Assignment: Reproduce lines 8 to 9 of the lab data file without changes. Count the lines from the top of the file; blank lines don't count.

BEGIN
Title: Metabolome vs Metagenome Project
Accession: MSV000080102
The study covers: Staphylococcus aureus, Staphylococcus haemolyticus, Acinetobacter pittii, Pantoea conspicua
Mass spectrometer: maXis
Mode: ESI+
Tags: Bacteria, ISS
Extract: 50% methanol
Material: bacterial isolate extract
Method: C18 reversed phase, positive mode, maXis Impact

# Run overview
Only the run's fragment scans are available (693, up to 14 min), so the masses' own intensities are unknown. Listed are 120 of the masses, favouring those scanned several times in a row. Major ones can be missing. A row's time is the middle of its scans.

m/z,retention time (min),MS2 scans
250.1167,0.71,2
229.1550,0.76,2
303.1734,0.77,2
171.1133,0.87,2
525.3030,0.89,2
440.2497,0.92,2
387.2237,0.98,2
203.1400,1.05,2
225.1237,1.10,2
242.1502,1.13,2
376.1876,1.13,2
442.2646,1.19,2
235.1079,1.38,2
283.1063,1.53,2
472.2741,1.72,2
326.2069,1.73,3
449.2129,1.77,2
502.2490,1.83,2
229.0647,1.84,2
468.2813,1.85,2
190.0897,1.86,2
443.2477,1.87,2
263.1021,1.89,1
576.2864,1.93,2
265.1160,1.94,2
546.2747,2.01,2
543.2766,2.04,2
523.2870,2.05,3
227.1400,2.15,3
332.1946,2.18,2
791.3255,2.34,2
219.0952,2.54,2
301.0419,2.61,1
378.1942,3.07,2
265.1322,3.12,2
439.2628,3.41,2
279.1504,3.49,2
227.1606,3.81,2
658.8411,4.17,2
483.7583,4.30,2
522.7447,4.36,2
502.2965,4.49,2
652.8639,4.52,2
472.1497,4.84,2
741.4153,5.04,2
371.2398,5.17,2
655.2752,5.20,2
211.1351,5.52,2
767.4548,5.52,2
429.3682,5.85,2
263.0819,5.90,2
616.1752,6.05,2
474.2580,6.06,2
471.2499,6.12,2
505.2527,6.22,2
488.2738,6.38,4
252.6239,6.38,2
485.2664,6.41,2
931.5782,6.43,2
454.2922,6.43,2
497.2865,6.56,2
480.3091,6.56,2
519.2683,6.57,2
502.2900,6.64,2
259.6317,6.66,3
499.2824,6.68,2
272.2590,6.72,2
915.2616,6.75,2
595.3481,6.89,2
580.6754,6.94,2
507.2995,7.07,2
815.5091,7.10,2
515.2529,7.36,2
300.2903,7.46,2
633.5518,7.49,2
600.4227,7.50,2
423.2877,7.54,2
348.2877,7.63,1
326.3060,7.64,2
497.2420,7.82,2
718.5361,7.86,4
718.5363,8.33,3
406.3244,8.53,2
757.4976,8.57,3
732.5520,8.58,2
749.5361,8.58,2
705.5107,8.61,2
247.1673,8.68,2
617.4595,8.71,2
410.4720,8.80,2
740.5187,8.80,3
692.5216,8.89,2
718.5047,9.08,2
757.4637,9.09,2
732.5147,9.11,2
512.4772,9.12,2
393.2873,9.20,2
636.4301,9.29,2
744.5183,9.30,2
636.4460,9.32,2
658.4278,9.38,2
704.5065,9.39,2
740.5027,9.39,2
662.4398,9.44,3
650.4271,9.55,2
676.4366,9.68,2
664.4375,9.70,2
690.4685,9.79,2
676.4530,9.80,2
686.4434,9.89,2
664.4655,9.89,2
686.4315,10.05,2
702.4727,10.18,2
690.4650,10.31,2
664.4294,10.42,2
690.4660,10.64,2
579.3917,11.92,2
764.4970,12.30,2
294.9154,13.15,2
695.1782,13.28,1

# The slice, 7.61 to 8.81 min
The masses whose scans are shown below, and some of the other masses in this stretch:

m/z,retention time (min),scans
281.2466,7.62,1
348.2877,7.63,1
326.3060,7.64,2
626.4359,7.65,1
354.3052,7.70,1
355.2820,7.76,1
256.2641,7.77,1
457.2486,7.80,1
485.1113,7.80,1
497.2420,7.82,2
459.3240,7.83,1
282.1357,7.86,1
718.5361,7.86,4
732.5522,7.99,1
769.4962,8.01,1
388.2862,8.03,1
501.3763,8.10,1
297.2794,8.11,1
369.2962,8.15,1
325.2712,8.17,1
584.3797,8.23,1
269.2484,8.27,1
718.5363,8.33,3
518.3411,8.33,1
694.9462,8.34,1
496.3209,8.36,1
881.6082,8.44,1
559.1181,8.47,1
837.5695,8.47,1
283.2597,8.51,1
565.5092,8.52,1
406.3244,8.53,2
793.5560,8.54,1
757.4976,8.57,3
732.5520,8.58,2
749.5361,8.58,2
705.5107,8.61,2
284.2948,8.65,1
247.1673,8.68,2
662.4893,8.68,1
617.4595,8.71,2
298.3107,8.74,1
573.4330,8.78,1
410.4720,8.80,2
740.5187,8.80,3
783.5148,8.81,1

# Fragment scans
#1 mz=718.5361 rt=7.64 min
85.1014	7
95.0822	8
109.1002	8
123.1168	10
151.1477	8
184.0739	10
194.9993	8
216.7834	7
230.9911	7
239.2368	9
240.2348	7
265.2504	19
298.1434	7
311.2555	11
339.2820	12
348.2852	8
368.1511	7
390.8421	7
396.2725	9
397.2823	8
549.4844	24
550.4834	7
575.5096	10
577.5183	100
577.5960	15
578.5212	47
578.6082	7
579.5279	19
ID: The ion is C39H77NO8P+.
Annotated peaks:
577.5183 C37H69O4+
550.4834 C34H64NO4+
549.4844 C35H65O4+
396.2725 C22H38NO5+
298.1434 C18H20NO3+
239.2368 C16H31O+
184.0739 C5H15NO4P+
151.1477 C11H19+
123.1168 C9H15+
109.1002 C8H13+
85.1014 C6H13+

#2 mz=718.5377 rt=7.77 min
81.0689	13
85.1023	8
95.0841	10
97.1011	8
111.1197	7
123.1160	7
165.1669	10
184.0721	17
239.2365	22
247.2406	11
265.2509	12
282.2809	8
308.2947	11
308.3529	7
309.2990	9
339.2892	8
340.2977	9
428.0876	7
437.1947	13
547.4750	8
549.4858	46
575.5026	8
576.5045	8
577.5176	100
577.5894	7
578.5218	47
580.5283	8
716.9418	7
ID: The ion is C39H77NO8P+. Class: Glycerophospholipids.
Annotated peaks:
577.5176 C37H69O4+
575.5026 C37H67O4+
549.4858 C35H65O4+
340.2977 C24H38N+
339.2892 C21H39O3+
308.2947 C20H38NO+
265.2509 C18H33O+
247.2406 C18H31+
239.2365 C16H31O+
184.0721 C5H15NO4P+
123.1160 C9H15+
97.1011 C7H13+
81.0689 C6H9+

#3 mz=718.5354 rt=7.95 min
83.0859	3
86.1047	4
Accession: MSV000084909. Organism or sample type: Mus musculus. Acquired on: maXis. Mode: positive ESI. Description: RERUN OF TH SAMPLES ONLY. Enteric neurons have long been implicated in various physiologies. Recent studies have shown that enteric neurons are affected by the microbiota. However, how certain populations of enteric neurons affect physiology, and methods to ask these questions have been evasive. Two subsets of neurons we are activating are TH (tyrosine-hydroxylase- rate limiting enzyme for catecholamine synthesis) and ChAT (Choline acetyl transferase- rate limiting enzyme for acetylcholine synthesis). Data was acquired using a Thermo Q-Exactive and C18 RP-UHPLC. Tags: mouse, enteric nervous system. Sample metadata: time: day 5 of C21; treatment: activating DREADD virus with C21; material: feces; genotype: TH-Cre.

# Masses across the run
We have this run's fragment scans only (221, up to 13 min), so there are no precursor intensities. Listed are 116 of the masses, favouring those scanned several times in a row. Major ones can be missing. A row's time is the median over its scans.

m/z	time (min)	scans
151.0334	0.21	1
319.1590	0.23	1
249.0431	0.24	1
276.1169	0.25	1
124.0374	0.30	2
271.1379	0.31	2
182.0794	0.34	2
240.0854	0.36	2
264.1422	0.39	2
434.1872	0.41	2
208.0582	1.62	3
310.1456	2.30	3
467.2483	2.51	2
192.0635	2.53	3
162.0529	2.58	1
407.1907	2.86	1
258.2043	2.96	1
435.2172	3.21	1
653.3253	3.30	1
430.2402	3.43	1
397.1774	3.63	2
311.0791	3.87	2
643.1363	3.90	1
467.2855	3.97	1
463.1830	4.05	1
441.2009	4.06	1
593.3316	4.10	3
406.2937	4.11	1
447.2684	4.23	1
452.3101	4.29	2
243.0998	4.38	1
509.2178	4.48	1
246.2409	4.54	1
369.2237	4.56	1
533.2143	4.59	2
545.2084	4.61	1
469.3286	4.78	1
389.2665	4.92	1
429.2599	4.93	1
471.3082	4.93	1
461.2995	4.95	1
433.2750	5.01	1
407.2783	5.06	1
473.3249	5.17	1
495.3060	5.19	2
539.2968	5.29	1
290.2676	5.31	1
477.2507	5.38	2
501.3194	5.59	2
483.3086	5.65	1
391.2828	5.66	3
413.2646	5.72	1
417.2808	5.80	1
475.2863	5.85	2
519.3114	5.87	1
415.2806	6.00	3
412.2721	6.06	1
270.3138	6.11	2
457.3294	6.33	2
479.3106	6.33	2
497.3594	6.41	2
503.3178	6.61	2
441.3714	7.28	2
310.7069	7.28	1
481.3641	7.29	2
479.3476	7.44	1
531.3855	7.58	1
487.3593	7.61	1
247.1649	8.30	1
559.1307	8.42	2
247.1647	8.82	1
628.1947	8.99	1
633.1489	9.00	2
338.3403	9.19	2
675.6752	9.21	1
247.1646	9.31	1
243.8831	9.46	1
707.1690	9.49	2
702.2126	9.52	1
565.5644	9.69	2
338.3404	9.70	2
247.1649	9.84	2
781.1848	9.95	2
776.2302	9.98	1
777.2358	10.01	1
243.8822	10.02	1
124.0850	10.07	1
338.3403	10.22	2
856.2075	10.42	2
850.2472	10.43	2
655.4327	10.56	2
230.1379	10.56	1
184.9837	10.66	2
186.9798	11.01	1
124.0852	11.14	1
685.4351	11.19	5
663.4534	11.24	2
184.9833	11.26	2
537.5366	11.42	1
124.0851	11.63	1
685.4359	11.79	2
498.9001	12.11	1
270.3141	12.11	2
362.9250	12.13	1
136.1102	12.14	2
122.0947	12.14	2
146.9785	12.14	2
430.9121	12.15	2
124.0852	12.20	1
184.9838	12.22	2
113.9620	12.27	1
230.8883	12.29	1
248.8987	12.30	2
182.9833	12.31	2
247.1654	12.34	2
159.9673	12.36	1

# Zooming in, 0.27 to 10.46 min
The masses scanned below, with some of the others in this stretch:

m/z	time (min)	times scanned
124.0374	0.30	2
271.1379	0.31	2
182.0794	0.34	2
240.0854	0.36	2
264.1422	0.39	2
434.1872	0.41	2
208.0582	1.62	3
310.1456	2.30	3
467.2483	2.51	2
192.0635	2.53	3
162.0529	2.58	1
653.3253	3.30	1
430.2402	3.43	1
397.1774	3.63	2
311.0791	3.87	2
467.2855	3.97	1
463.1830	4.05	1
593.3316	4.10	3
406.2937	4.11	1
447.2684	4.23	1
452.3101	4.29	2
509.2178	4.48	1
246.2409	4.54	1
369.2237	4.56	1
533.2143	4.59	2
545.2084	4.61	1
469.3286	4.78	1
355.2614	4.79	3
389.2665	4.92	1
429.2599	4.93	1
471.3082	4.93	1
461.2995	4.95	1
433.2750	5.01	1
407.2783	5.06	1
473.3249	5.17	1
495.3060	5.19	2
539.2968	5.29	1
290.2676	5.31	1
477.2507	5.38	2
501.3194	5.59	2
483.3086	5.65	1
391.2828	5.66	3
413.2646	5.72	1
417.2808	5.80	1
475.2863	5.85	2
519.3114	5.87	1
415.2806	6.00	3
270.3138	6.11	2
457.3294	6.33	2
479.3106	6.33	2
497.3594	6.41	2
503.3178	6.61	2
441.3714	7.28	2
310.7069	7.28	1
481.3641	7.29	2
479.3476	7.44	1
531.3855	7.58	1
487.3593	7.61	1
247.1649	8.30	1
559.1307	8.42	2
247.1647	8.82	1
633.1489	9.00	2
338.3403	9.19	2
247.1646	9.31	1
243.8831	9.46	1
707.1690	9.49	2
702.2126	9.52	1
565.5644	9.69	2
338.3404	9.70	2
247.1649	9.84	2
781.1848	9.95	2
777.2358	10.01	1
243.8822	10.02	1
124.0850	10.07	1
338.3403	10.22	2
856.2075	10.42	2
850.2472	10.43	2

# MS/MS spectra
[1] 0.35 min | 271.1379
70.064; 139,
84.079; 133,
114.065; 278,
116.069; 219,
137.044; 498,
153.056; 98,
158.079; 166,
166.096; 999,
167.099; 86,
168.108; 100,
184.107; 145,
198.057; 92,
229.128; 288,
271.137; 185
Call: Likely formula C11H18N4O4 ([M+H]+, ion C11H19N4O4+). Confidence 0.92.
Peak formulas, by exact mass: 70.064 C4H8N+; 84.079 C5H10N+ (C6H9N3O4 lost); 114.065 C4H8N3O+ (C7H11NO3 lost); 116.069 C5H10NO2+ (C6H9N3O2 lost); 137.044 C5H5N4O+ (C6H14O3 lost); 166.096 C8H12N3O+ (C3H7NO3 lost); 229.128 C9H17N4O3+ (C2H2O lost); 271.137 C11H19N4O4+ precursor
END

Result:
Material: bacterial isolate extract
Method: C18 reversed phase, positive mode, maXis Impact